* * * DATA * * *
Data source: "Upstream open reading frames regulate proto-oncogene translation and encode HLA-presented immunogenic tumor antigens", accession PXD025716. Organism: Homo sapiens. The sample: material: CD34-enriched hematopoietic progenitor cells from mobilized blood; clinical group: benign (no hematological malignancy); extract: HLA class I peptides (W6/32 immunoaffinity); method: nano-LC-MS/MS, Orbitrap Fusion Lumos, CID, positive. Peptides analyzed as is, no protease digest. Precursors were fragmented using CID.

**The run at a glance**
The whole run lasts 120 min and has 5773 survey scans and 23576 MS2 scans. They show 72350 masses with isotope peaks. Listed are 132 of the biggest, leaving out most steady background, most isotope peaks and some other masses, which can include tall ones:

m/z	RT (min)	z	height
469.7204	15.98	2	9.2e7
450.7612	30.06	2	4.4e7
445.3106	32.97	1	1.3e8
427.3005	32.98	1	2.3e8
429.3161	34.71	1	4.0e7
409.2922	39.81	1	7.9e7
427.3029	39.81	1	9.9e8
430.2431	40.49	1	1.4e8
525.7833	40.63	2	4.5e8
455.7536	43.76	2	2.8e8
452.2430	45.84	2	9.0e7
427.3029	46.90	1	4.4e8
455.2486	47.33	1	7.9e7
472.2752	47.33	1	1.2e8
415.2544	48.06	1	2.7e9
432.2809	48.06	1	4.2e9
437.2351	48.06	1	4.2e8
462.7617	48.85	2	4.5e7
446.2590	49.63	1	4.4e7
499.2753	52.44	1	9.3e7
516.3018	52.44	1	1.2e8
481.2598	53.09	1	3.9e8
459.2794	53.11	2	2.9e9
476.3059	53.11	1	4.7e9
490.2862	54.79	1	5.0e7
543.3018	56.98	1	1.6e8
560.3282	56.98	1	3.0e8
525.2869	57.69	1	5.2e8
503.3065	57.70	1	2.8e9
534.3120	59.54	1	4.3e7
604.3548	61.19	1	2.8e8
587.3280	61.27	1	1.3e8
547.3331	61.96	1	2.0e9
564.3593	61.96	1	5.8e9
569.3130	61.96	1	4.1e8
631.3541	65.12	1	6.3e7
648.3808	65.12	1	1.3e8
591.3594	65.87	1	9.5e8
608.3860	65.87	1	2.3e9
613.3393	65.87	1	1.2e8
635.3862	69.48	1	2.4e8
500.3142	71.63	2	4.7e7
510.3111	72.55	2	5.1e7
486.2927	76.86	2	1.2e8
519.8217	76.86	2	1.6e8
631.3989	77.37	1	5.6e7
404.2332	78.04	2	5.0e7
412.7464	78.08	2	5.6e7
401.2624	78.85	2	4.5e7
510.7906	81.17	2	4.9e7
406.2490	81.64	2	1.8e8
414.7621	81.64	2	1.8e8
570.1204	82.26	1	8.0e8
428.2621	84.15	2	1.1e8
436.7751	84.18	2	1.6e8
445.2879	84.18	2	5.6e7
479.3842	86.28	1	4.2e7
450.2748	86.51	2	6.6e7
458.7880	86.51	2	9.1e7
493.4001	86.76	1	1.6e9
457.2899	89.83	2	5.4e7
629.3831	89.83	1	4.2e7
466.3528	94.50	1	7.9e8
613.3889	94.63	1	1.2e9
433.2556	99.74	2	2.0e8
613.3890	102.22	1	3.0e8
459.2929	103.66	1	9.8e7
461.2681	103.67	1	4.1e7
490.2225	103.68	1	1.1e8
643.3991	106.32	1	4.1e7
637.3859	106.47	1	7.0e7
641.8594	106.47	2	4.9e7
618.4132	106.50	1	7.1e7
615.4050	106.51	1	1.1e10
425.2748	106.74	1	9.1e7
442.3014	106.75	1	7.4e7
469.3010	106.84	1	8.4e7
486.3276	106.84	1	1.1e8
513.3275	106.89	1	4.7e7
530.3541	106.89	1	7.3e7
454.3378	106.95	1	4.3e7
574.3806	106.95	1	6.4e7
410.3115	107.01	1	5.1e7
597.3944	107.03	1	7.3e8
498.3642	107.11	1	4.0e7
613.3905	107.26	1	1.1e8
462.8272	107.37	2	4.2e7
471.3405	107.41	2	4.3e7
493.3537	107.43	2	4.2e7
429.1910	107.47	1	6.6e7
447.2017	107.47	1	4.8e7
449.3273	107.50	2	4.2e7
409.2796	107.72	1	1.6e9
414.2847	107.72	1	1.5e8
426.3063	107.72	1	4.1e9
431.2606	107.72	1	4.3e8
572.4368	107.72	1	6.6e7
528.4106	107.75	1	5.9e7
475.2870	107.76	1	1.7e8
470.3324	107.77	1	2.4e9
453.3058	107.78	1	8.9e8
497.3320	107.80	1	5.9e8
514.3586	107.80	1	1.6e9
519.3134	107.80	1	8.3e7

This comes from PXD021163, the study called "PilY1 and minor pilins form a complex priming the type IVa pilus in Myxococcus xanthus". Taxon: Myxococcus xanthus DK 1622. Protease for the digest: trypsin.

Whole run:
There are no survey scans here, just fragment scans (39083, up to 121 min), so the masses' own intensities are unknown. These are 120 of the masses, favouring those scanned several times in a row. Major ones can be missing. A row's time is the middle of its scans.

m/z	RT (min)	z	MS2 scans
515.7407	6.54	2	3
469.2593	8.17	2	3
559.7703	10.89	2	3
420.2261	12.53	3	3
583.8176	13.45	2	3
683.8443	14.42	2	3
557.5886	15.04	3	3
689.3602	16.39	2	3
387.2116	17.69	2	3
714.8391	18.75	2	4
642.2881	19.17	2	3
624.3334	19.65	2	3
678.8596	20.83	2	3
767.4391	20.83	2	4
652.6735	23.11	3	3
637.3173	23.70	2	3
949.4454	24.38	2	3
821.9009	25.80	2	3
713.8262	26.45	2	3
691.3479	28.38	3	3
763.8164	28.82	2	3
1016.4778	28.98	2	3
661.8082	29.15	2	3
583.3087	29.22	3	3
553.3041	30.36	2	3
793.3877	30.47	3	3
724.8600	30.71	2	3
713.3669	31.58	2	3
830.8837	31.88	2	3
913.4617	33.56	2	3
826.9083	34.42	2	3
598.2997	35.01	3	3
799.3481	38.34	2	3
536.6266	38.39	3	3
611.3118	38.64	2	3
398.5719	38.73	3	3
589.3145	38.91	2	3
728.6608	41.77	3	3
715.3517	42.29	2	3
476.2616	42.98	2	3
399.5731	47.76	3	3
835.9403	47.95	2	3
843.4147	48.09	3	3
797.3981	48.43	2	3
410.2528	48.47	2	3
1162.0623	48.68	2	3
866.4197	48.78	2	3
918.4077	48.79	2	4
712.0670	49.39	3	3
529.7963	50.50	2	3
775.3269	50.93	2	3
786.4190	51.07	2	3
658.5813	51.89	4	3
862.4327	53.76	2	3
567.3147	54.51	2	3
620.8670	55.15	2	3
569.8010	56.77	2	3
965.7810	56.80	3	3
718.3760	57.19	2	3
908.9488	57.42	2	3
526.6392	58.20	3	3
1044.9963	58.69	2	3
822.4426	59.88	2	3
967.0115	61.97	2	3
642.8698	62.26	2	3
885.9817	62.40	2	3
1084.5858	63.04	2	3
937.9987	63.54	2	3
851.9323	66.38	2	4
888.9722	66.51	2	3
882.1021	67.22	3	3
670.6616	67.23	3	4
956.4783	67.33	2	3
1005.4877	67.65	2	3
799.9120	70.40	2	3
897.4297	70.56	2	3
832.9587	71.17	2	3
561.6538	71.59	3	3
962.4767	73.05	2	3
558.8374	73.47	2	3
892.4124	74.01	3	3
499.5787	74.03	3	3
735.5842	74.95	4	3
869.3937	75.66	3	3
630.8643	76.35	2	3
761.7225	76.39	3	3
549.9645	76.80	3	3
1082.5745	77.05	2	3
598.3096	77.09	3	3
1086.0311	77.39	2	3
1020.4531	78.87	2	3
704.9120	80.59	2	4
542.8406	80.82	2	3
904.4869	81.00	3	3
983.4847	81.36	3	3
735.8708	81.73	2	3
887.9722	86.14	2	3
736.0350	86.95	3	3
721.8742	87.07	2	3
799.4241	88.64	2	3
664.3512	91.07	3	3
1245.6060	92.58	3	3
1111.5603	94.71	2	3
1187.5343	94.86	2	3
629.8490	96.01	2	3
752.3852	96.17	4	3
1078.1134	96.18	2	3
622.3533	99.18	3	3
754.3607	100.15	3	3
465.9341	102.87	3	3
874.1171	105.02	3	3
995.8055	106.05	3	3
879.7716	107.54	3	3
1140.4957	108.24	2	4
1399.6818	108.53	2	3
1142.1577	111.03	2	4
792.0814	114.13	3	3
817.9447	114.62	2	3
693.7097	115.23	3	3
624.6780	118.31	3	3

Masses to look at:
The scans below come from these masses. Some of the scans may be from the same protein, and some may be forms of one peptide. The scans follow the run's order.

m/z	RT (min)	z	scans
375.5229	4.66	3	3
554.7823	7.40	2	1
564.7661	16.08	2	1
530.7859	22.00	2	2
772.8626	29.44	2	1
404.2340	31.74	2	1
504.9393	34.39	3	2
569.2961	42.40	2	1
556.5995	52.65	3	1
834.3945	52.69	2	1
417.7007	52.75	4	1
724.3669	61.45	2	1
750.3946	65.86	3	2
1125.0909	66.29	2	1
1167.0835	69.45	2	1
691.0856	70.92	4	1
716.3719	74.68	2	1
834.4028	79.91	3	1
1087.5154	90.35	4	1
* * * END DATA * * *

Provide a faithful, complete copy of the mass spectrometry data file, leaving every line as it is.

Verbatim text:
Data source: "Upstream open reading frames regulate proto-oncogene translation and encode HLA-presented immunogenic tumor antigens", accession PXD025716. Organism: Homo sapiens. The sample: material: CD34-enriched hematopoietic progenitor cells from mobilized blood; clinical group: benign (no hematological malignancy); extract: HLA class I peptides (W6/32 immunoaffinity); method: nano-LC-MS/MS, Orbitrap Fusion Lumos, CID, positive. Peptides analyzed as is, no protease digest. Precursors were fragmented using CID.

**The run at a glance**
The whole run lasts 120 min and has 5773 survey scans and 23576 MS2 scans. They show 72350 masses with isotope peaks. Listed are 132 of the biggest, leaving out most steady background, most isotope peaks and some other masses, which can include tall ones:

m/z	RT (min)	z	height
469.7204	15.98	2	9.2e7
450.7612	30.06	2	4.4e7
445.3106	32.97	1	1.3e8
427.3005	32.98	1	2.3e8
429.3161	34.71	1	4.0e7
409.2922	39.81	1	7.9e7
427.3029	39.81	1	9.9e8
430.2431	40.49	1	1.4e8
525.7833	40.63	2	4.5e8
455.7536	43.76	2	2.8e8
452.2430	45.84	2	9.0e7
427.3029	46.90	1	4.4e8
455.2486	47.33	1	7.9e7
472.2752	47.33	1	1.2e8
415.2544	48.06	1	2.7e9
432.2809	48.06	1	4.2e9
437.2351	48.06	1	4.2e8
462.7617	48.85	2	4.5e7
446.2590	49.63	1	4.4e7
499.2753	52.44	1	9.3e7
516.3018	52.44	1	1.2e8
481.2598	53.09	1	3.9e8
459.2794	53.11	2	2.9e9
476.3059	53.11	1	4.7e9
490.2862	54.79	1	5.0e7
543.3018	56.98	1	1.6e8
560.3282	56.98	1	3.0e8
525.2869	57.69	1	5.2e8
503.3065	57.70	1	2.8e9
534.3120	59.54	1	4.3e7
604.3548	61.19	1	2.8e8
587.3280	61.27	1	1.3e8
547.3331	61.96	1	2.0e9
564.3593	61.96	1	5.8e9
569.3130	61.96	1	4.1e8
631.3541	65.12	1	6.3e7
648.3808	65.12	1	1.3e8
591.3594	65.87	1	9.5e8
608.3860	65.87	1	2.3e9
613.3393	65.87	1	1.2e8
635.3862	69.48	1	2.4e8
500.3142	71.63	2	4.7e7
510.3111	72.55	2	5.1e7
486.2927	76.86	2	1.2e8
519.8217	76.86	2	1.6e8
631.3989	77.37	1	5.6e7
404.2332	78.04	2	5.0e7
412.7464	78.08	2	5.6e7
401.2624	78.85	2	4.5e7
510.7906	81.17	2	4.9e7
406.2490	81.64	2	1.8e8
414.7621	81.64	2	1.8e8
570.1204	82.26	1	8.0e8
428.2621	84.15	2	1.1e8
436.7751	84.18	2	1.6e8
445.2879	84.18	2	5.6e7
479.3842	86.28	1	4.2e7
450.2748	86.51	2	6.6e7
458.7880	86.51	2	9.1e7
493.4001	86.76	1	1.6e9
457.2899	89.83	2	5.4e7
629.3831	89.83	1	4.2e7
466.3528	94.50	1	7.9e8
613.3889	94.63	1	1.2e9
433.2556	99.74	2	2.0e8
613.3890	102.22	1	3.0e8
459.2929	103.66	1	9.8e7
461.2681	103.67	1	4.1e7
490.2225	103.68	1	1.1e8
643.3991	106.32	1	4.1e7
637.3859	106.47	1	7.0e7
641.8594	106.47	2	4.9e7
618.4132	106.50	1	7.1e7
615.4050	106.51	1	1.1e10
425.2748	106.74	1	9.1e7
442.3014	106.75	1	7.4e7
469.3010	106.84	1	8.4e7
486.3276	106.84	1	1.1e8
513.3275	106.89	1	4.7e7
530.3541	106.89	1	7.3e7
454.3378	106.95	1	4.3e7
574.3806	106.95	1	6.4e7
410.3115	107.01	1	5.1e7
597.3944	107.03	1	7.3e8
498.3642	107.11	1	4.0e7
613.3905	107.26	1	1.1e8
462.8272	107.37	2	4.2e7
471.3405	107.41	2	4.3e7
493.3537	107.43	2	4.2e7
429.1910	107.47	1	6.6e7
447.2017	107.47	1	4.8e7
449.3273	107.50	2	4.2e7
409.2796	107.72	1	1.6e9
414.2847	107.72	1	1.5e8
426.3063	107.72	1	4.1e9
431.2606	107.72	1	4.3e8
572.4368	107.72	1	6.6e7
528.4106	107.75	1	5.9e7
475.2870	107.76	1	1.7e8
470.3324	107.77	1	2.4e9
453.3058	107.78	1	8.9e8
497.3320	107.80	1	5.9e8
514.3586	107.80	1	1.6e9
519.3134	107.80	1	8.3e7

This comes from PXD021163, the study called "PilY1 and minor pilins form a complex priming the type IVa pilus in Myxococcus xanthus". Taxon: Myxococcus xanthus DK 1622. Protease for the digest: trypsin.

Whole run:
There are no survey scans here, just fragment scans (39083, up to 121 min), so the masses' own intensities are unknown. These are 120 of the masses, favouring those scanned several times in a row. Major ones can be missing. A row's time is the middle of its scans.

m/z	RT (min)	z	MS2 scans
515.7407	6.54	2	3
469.2593	8.17	2	3
559.7703	10.89	2	3
420.2261	12.53	3	3
583.8176	13.45	2	3
683.8443	14.42	2	3
557.5886	15.04	3	3
689.3602	16.39	2	3
387.2116	17.69	2	3
714.8391	18.75	2	4
642.2881	19.17	2	3
624.3334	19.65	2	3
678.8596	20.83	2	3
767.4391	20.83	2	4
652.6735	23.11	3	3
637.3173	23.70	2	3
949.4454	24.38	2	3
821.9009	25.80	2	3
713.8262	26.45	2	3
691.3479	28.38	3	3
763.8164	28.82	2	3
1016.4778	28.98	2	3
661.8082	29.15	2	3
583.3087	29.22	3	3
553.3041	30.36	2	3
793.3877	30.47	3	3
724.8600	30.71	2	3
713.3669	31.58	2	3
830.8837	31.88	2	3
913.4617	33.56	2	3
826.9083	34.42	2	3
598.2997	35.01	3	3
799.3481	38.34	2	3
536.6266	38.39	3	3
611.3118	38.64	2	3
398.5719	38.73	3	3
589.3145	38.91	2	3
728.6608	41.77	3	3
715.3517	42.29	2	3
476.2616	42.98	2	3
399.5731	47.76	3	3
835.9403	47.95	2	3
843.4147	48.09	3	3
797.3981	48.43	2	3
410.2528	48.47	2	3
1162.0623	48.68	2	3
866.4197	48.78	2	3
918.4077	48.79	2	4
712.0670	49.39	3	3
529.7963	50.50	2	3
775.3269	50.93	2	3
786.4190	51.07	2	3
658.5813	51.89	4	3
862.4327	53.76	2	3
567.3147	54.51	2	3
620.8670	55.15	2	3
569.8010	56.77	2	3
965.7810	56.80	3	3
718.3760	57.19	2	3
908.9488	57.42	2	3
526.6392	58.20	3	3
1044.9963	58.69	2	3
822.4426	59.88	2	3
967.0115	61.97	2	3
642.8698	62.26	2	3
885.9817	62.40	2	3
1084.5858	63.04	2	3
937.9987	63.54	2	3
851.9323	66.38	2	4
888.9722	66.51	2	3
882.1021	67.22	3	3
670.6616	67.23	3	4
956.4783	67.33	2	3
1005.4877	67.65	2	3
799.9120	70.40	2	3
897.4297	70.56	2	3
832.9587	71.17	2	3
561.6538	71.59	3	3
962.4767	73.05	2	3
558.8374	73.47	2	3
892.4124	74.01	3	3
499.5787	74.03	3	3
735.5842	74.95	4	3
869.3937	75.66	3	3
630.8643	76.35	2	3
761.7225	76.39	3	3
549.9645	76.80	3	3
1082.5745	77.05	2	3
598.3096	77.09	3	3
1086.0311	77.39	2	3
1020.4531	78.87	2	3
704.9120	80.59	2	4
542.8406	80.82	2	3
904.4869	81.00	3	3
983.4847	81.36	3	3
735.8708	81.73	2	3
887.9722	86.14	2	3
736.0350	86.95	3	3
721.8742	87.07	2	3
799.4241	88.64	2	3
664.3512	91.07	3	3
1245.6060	92.58	3	3
1111.5603	94.71	2	3
1187.5343	94.86	2	3
629.8490	96.01	2	3
752.3852	96.17	4	3
1078.1134	96.18	2	3
622.3533	99.18	3	3
754.3607	100.15	3	3
465.9341	102.87	3	3
874.1171	105.02	3	3
995.8055	106.05	3	3
879.7716	107.54	3	3
1140.4957	108.24	2	4
1399.6818	108.53	2	3
1142.1577	111.03	2	4
792.0814	114.13	3	3
817.9447	114.62	2	3
693.7097	115.23	3	3
624.6780	118.31	3	3

Masses to look at:
The scans below come from these masses. Some of the scans may be from the same protein, and some may be forms of one peptide. The scans follow the run's order.

m/z	RT (min)	z	scans
375.5229	4.66	3	3
554.7823	7.40	2	1
564.7661	16.08	2	1
530.7859	22.00	2	2
772.8626	29.44	2	1
404.2340	31.74	2	1
504.9393	34.39	3	2
569.2961	42.40	2	1
556.5995	52.65	3	1
834.3945	52.69	2	1
417.7007	52.75	4	1
724.3669	61.45	2	1
750.3946	65.86	3	2
1125.0909	66.29	2	1
1167.0835	69.45	2	1
691.0856	70.92	4	1
716.3719	74.68	2	1
834.4028	79.91	3	1
1087.5154	90.35	4	1